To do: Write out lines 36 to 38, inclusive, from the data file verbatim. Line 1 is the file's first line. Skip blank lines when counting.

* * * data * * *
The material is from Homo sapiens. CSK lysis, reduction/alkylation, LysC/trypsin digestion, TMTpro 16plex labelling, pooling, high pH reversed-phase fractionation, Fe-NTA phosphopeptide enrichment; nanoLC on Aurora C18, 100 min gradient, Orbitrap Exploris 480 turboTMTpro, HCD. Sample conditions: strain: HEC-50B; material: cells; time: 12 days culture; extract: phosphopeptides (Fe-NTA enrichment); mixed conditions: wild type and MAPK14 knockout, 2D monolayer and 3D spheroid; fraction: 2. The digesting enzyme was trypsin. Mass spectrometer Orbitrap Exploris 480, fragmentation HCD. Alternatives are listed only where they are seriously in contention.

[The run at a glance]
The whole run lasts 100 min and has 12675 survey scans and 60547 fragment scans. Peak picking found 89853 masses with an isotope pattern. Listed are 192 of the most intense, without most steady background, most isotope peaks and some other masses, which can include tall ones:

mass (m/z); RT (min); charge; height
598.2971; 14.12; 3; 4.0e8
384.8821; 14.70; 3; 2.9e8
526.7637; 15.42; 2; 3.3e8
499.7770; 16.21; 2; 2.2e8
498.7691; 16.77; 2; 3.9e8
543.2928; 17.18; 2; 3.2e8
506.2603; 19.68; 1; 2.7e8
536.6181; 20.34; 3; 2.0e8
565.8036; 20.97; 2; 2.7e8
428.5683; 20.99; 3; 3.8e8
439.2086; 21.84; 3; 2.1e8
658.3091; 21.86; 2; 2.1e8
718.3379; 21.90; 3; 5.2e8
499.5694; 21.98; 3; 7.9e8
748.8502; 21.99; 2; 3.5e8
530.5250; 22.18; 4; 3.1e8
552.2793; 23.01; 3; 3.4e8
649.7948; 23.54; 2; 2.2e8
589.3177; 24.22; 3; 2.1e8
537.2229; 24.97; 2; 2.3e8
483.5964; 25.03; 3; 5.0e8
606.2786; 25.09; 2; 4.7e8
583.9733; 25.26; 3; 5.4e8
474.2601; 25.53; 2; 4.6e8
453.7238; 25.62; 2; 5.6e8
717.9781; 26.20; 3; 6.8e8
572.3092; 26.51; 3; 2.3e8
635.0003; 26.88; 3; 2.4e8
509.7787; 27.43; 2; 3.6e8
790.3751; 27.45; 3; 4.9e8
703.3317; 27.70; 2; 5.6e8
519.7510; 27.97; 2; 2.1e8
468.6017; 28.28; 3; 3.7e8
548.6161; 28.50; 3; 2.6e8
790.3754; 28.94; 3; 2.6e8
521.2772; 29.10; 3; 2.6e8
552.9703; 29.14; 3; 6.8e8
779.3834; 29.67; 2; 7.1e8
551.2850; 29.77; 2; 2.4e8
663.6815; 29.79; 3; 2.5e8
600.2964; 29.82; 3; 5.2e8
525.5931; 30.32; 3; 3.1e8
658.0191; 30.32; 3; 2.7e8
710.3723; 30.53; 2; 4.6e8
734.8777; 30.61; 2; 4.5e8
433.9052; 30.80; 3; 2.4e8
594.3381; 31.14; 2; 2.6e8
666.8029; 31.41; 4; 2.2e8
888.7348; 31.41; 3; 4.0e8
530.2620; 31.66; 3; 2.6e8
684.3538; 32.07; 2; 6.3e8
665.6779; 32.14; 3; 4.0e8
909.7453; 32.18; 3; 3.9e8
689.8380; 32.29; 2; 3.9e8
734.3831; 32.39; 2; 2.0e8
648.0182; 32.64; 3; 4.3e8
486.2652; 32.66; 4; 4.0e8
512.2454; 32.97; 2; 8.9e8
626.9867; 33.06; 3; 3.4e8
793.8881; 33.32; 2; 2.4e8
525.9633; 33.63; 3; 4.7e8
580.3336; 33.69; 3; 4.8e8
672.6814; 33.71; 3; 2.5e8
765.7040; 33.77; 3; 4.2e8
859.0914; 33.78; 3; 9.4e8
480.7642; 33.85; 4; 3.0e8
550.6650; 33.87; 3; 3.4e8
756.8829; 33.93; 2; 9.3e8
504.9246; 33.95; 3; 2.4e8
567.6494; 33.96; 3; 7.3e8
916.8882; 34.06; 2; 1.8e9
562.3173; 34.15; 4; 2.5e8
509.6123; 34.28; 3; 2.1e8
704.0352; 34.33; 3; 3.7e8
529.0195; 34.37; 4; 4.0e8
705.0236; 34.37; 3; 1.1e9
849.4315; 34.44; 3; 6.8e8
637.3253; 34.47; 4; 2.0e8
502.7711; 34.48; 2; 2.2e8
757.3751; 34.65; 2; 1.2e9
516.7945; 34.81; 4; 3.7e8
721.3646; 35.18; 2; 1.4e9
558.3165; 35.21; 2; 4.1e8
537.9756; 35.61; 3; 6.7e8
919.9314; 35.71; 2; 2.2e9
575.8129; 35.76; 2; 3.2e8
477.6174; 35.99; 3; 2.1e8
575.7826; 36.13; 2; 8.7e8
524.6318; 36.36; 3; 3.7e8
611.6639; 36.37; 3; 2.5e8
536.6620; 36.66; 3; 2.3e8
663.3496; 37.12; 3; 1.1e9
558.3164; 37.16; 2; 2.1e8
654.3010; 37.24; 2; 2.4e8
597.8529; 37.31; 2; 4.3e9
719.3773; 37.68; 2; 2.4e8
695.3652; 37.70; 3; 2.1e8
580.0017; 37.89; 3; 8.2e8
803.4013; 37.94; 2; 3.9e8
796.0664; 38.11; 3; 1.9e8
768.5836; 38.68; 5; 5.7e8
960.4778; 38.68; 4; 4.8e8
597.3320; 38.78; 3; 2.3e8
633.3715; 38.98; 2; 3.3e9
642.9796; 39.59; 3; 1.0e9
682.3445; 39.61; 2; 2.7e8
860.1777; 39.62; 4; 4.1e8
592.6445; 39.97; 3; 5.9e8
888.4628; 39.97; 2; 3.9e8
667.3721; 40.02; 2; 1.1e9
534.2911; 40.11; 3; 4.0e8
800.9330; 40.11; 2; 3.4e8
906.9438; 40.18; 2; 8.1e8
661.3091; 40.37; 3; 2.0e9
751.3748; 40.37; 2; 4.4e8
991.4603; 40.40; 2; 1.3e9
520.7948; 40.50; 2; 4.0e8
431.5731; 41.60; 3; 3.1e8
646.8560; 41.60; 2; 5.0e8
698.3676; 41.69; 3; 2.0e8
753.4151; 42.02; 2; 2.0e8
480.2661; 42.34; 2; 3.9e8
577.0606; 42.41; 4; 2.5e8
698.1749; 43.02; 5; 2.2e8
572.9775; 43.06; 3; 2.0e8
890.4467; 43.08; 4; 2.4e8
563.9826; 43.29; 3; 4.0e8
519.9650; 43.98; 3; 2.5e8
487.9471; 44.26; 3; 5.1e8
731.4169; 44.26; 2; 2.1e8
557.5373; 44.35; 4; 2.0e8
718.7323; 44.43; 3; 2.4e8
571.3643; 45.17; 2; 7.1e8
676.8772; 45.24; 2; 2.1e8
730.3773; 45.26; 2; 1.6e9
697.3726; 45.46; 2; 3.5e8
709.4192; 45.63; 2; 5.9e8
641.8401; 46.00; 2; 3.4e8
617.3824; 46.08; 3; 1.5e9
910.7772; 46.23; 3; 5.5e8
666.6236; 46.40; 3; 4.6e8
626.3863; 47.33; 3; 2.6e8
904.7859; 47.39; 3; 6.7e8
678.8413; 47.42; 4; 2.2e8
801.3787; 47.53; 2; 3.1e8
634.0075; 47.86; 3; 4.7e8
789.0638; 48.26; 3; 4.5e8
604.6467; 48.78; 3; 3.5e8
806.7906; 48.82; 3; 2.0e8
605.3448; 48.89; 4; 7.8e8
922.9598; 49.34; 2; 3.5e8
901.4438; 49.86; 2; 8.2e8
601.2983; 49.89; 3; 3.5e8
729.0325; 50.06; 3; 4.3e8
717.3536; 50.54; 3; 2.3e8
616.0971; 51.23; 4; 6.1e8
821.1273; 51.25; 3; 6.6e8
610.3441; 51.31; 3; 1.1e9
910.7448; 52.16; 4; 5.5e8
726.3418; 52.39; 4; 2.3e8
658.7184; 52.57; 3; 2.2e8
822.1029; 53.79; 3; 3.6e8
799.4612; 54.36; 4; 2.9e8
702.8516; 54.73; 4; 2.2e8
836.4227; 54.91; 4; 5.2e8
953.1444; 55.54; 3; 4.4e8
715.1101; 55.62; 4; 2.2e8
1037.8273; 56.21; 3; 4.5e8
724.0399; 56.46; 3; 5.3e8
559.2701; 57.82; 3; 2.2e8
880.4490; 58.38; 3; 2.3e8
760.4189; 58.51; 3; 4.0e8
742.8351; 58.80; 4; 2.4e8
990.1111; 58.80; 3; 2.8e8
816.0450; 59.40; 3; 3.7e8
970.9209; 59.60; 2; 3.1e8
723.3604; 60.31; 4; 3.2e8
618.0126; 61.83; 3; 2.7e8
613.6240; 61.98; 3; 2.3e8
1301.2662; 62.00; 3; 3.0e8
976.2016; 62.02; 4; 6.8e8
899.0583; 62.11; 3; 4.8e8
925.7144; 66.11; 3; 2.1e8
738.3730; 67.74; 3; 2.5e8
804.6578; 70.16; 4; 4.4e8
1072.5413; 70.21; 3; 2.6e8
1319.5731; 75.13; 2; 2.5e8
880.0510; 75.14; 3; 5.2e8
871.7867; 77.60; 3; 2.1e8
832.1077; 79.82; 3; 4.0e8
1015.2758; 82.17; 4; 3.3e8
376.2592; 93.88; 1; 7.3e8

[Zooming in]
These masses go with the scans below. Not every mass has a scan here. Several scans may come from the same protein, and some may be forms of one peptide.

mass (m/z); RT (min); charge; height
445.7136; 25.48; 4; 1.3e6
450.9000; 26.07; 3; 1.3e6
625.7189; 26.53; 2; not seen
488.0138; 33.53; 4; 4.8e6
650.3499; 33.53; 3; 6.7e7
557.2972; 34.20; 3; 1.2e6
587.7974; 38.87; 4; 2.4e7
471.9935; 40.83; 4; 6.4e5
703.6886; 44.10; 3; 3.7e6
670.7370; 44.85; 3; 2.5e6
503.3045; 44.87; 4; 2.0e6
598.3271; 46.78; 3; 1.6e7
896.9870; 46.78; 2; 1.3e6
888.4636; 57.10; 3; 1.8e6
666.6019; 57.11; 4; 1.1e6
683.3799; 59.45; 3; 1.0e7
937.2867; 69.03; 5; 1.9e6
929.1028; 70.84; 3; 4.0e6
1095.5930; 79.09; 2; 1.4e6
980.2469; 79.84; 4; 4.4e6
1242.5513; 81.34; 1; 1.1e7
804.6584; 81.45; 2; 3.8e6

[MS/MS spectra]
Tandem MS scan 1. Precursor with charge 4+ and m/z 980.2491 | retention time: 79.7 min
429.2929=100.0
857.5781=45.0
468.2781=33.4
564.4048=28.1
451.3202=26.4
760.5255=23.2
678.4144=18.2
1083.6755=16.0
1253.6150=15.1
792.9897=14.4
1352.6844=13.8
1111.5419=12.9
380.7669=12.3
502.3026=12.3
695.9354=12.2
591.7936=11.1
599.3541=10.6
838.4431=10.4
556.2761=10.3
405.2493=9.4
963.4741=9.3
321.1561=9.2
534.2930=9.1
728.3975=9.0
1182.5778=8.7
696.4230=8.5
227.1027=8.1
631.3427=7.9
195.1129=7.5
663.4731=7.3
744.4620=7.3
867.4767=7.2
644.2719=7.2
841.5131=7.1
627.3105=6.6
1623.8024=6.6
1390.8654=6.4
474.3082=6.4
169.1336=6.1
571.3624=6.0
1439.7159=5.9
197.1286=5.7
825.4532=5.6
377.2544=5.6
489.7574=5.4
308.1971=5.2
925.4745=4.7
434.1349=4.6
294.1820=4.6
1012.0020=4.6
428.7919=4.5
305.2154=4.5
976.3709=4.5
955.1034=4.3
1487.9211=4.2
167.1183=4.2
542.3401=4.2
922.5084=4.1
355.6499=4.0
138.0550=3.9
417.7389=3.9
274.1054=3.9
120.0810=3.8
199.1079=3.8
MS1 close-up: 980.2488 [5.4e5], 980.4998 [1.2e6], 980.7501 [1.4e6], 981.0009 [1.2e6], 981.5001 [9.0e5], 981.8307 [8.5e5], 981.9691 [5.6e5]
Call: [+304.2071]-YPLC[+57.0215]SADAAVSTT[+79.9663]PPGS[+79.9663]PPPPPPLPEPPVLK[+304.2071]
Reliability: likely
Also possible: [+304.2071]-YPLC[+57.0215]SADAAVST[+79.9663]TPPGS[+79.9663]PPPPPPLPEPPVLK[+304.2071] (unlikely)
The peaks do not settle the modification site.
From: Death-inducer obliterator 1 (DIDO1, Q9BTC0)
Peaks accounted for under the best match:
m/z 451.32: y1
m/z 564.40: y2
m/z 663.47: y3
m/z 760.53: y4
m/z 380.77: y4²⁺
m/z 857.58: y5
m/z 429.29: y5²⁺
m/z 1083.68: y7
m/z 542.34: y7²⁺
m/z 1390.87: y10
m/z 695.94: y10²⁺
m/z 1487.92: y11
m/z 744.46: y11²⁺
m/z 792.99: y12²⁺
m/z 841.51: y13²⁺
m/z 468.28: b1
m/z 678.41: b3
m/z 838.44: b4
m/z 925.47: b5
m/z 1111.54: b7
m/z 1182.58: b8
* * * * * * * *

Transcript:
519.7510; 27.97; 2; 2.1e8
468.6017; 28.28; 3; 3.7e8
548.6161; 28.50; 3; 2.6e8